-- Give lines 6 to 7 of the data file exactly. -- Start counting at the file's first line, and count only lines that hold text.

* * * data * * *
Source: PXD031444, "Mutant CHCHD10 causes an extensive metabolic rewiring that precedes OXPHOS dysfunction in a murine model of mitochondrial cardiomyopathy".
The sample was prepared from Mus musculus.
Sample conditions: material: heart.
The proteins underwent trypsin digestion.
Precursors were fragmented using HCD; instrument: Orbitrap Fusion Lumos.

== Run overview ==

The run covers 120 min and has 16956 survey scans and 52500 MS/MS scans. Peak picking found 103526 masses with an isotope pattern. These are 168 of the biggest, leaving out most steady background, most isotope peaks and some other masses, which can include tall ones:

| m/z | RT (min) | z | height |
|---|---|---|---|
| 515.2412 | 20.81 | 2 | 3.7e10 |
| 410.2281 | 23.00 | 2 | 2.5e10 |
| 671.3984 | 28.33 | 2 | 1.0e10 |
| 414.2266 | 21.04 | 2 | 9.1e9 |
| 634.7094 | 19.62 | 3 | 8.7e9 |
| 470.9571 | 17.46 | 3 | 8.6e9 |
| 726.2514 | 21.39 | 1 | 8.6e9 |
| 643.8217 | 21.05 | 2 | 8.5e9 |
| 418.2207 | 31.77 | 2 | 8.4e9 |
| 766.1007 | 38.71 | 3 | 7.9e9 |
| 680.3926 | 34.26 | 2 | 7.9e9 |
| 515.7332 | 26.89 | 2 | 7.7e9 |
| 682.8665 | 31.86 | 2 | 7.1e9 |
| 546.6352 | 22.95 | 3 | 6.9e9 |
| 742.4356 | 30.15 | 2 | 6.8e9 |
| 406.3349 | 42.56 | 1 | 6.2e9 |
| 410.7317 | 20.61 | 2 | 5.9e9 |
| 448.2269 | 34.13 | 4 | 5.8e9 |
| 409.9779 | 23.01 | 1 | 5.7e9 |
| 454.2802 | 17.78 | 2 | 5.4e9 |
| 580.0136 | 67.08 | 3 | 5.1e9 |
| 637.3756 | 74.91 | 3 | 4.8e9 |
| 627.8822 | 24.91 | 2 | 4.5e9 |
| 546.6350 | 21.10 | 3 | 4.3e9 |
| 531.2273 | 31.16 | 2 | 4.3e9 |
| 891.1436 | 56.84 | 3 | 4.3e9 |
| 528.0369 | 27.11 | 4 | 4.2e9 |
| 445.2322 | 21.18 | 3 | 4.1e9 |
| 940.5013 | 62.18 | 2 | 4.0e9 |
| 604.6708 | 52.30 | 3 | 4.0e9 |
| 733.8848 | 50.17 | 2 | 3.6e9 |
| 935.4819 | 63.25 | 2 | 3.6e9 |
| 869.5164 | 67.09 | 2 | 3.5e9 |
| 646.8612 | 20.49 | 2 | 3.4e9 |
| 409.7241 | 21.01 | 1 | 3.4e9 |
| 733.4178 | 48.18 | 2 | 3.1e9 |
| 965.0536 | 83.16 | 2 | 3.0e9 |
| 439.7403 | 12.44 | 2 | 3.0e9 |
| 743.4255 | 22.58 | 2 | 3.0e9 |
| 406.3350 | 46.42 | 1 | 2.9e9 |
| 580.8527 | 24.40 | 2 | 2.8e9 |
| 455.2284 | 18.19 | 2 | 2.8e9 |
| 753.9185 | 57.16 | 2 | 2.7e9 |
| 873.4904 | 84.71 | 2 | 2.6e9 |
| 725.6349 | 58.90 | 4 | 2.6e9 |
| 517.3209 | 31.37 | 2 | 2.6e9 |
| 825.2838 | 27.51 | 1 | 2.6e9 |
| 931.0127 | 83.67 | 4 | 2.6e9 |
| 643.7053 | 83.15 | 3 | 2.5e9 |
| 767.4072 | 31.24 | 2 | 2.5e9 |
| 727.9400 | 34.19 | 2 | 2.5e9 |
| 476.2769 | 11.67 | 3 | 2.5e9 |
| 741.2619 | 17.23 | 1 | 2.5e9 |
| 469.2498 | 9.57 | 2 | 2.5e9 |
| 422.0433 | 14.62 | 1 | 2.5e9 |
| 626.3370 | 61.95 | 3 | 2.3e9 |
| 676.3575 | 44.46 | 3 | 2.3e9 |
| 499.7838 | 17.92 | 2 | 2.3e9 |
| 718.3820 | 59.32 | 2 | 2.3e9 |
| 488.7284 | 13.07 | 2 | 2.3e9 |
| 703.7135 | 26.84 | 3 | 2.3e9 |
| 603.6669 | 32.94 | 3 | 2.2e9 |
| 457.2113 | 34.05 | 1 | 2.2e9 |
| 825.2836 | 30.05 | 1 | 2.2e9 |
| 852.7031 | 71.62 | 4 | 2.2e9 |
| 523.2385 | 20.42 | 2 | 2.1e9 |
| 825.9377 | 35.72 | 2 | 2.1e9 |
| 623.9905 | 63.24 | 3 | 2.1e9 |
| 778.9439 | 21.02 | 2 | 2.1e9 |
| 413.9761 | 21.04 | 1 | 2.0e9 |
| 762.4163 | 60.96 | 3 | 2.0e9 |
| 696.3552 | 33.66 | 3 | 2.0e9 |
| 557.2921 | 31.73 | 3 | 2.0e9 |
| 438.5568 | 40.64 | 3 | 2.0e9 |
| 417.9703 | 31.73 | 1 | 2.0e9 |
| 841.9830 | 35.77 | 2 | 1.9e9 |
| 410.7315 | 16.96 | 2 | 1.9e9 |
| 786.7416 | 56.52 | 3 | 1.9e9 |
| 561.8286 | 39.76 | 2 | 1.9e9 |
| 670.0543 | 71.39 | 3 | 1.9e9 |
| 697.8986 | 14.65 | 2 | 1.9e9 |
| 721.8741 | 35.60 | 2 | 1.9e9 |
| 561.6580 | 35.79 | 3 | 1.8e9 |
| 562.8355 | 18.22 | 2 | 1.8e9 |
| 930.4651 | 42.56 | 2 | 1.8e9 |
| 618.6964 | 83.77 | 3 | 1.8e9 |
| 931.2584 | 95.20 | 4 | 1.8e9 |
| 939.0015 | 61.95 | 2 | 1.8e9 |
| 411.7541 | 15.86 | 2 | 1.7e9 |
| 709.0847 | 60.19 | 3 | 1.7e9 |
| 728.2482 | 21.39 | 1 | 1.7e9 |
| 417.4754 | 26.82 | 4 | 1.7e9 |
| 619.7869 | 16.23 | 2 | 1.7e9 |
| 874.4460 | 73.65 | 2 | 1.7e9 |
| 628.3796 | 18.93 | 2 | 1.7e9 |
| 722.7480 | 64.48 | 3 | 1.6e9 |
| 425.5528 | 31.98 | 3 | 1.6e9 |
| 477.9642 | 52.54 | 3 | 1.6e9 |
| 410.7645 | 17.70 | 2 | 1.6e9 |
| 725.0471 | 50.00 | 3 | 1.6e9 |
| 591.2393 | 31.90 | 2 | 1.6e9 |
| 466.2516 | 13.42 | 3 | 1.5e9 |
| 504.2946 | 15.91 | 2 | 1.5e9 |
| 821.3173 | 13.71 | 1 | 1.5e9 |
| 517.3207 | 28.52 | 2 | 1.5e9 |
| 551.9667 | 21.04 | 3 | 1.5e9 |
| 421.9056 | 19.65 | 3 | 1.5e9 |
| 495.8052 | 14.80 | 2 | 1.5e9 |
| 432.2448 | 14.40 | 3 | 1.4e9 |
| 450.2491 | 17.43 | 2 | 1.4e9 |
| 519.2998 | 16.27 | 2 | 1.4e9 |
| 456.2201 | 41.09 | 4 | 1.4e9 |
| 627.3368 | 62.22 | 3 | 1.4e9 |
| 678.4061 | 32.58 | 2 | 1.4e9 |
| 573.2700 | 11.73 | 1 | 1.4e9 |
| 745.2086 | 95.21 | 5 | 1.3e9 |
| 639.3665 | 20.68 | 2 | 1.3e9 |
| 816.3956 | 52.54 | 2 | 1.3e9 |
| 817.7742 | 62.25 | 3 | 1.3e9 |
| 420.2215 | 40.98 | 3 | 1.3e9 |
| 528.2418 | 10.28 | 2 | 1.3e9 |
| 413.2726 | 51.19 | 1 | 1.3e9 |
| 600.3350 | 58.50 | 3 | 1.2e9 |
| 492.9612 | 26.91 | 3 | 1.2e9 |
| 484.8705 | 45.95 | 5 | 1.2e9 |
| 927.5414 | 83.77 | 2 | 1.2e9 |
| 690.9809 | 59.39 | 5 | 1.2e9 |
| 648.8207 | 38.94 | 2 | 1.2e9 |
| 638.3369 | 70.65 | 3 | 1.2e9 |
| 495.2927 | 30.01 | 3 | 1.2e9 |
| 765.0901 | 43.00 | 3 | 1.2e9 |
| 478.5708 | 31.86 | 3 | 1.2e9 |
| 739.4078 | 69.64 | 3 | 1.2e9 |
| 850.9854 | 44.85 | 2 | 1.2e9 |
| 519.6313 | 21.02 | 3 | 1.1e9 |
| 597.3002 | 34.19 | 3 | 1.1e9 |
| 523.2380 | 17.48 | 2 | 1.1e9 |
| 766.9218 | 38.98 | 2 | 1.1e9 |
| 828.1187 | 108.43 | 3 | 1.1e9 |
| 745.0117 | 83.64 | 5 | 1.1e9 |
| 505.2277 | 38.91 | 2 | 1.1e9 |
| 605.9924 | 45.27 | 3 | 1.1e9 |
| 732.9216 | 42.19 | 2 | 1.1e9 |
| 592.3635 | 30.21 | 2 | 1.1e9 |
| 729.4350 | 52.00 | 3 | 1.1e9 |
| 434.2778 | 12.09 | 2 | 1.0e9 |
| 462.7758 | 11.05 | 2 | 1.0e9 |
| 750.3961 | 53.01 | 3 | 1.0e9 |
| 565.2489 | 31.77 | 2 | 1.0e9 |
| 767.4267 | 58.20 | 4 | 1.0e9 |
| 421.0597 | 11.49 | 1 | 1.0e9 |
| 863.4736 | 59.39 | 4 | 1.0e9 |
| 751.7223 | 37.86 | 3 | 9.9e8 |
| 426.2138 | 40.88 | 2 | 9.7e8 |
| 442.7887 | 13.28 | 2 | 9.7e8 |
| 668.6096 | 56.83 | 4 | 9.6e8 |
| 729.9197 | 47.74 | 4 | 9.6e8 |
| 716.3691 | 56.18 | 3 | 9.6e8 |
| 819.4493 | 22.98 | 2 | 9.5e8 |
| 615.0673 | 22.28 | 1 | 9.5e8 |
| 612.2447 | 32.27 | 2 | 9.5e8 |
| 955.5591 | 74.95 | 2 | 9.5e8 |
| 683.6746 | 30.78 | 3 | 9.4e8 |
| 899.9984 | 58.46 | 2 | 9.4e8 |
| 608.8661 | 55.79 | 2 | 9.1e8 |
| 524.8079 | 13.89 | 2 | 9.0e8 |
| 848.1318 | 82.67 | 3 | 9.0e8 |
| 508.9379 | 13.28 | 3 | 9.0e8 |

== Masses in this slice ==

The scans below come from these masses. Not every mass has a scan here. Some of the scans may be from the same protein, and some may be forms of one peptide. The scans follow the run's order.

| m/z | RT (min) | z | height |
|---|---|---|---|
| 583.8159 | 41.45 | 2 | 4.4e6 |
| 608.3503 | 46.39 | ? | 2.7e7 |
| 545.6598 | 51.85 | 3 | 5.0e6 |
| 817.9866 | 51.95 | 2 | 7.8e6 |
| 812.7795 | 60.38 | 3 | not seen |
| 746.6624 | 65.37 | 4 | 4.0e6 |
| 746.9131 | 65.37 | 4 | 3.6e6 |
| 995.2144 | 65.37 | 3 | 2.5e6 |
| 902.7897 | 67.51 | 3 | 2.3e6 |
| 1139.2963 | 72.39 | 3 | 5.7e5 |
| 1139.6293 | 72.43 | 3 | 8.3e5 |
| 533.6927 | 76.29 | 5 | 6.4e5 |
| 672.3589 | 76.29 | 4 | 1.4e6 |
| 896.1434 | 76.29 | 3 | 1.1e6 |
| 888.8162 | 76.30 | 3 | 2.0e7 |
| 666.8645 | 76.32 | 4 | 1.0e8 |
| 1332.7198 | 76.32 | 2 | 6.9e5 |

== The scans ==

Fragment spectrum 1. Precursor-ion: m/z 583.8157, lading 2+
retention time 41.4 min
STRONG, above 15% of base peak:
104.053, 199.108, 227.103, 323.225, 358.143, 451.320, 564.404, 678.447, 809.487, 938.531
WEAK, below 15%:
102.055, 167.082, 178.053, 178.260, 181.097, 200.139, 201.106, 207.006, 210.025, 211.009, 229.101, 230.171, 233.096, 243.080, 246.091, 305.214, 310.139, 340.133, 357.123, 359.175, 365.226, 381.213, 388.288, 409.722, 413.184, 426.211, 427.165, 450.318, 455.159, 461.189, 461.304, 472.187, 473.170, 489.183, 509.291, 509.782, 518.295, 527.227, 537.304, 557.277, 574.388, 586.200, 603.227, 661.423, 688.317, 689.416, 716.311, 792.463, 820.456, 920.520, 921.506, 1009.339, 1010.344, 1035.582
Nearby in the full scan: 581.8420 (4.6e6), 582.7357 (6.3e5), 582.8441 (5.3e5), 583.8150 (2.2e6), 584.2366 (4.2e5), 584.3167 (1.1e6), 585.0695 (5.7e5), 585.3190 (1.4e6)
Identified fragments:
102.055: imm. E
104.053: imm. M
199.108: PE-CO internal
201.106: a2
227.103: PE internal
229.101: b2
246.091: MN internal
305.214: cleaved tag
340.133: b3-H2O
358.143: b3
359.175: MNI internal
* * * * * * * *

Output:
== Run overview ==

The run covers 120 min and has 16956 survey scans and 52500 MS/MS scans. Peak picking found 103526 masses with an isotope pattern. These are 168 of the biggest, leaving out most steady background, most isotope peaks and some other masses, which can include tall ones: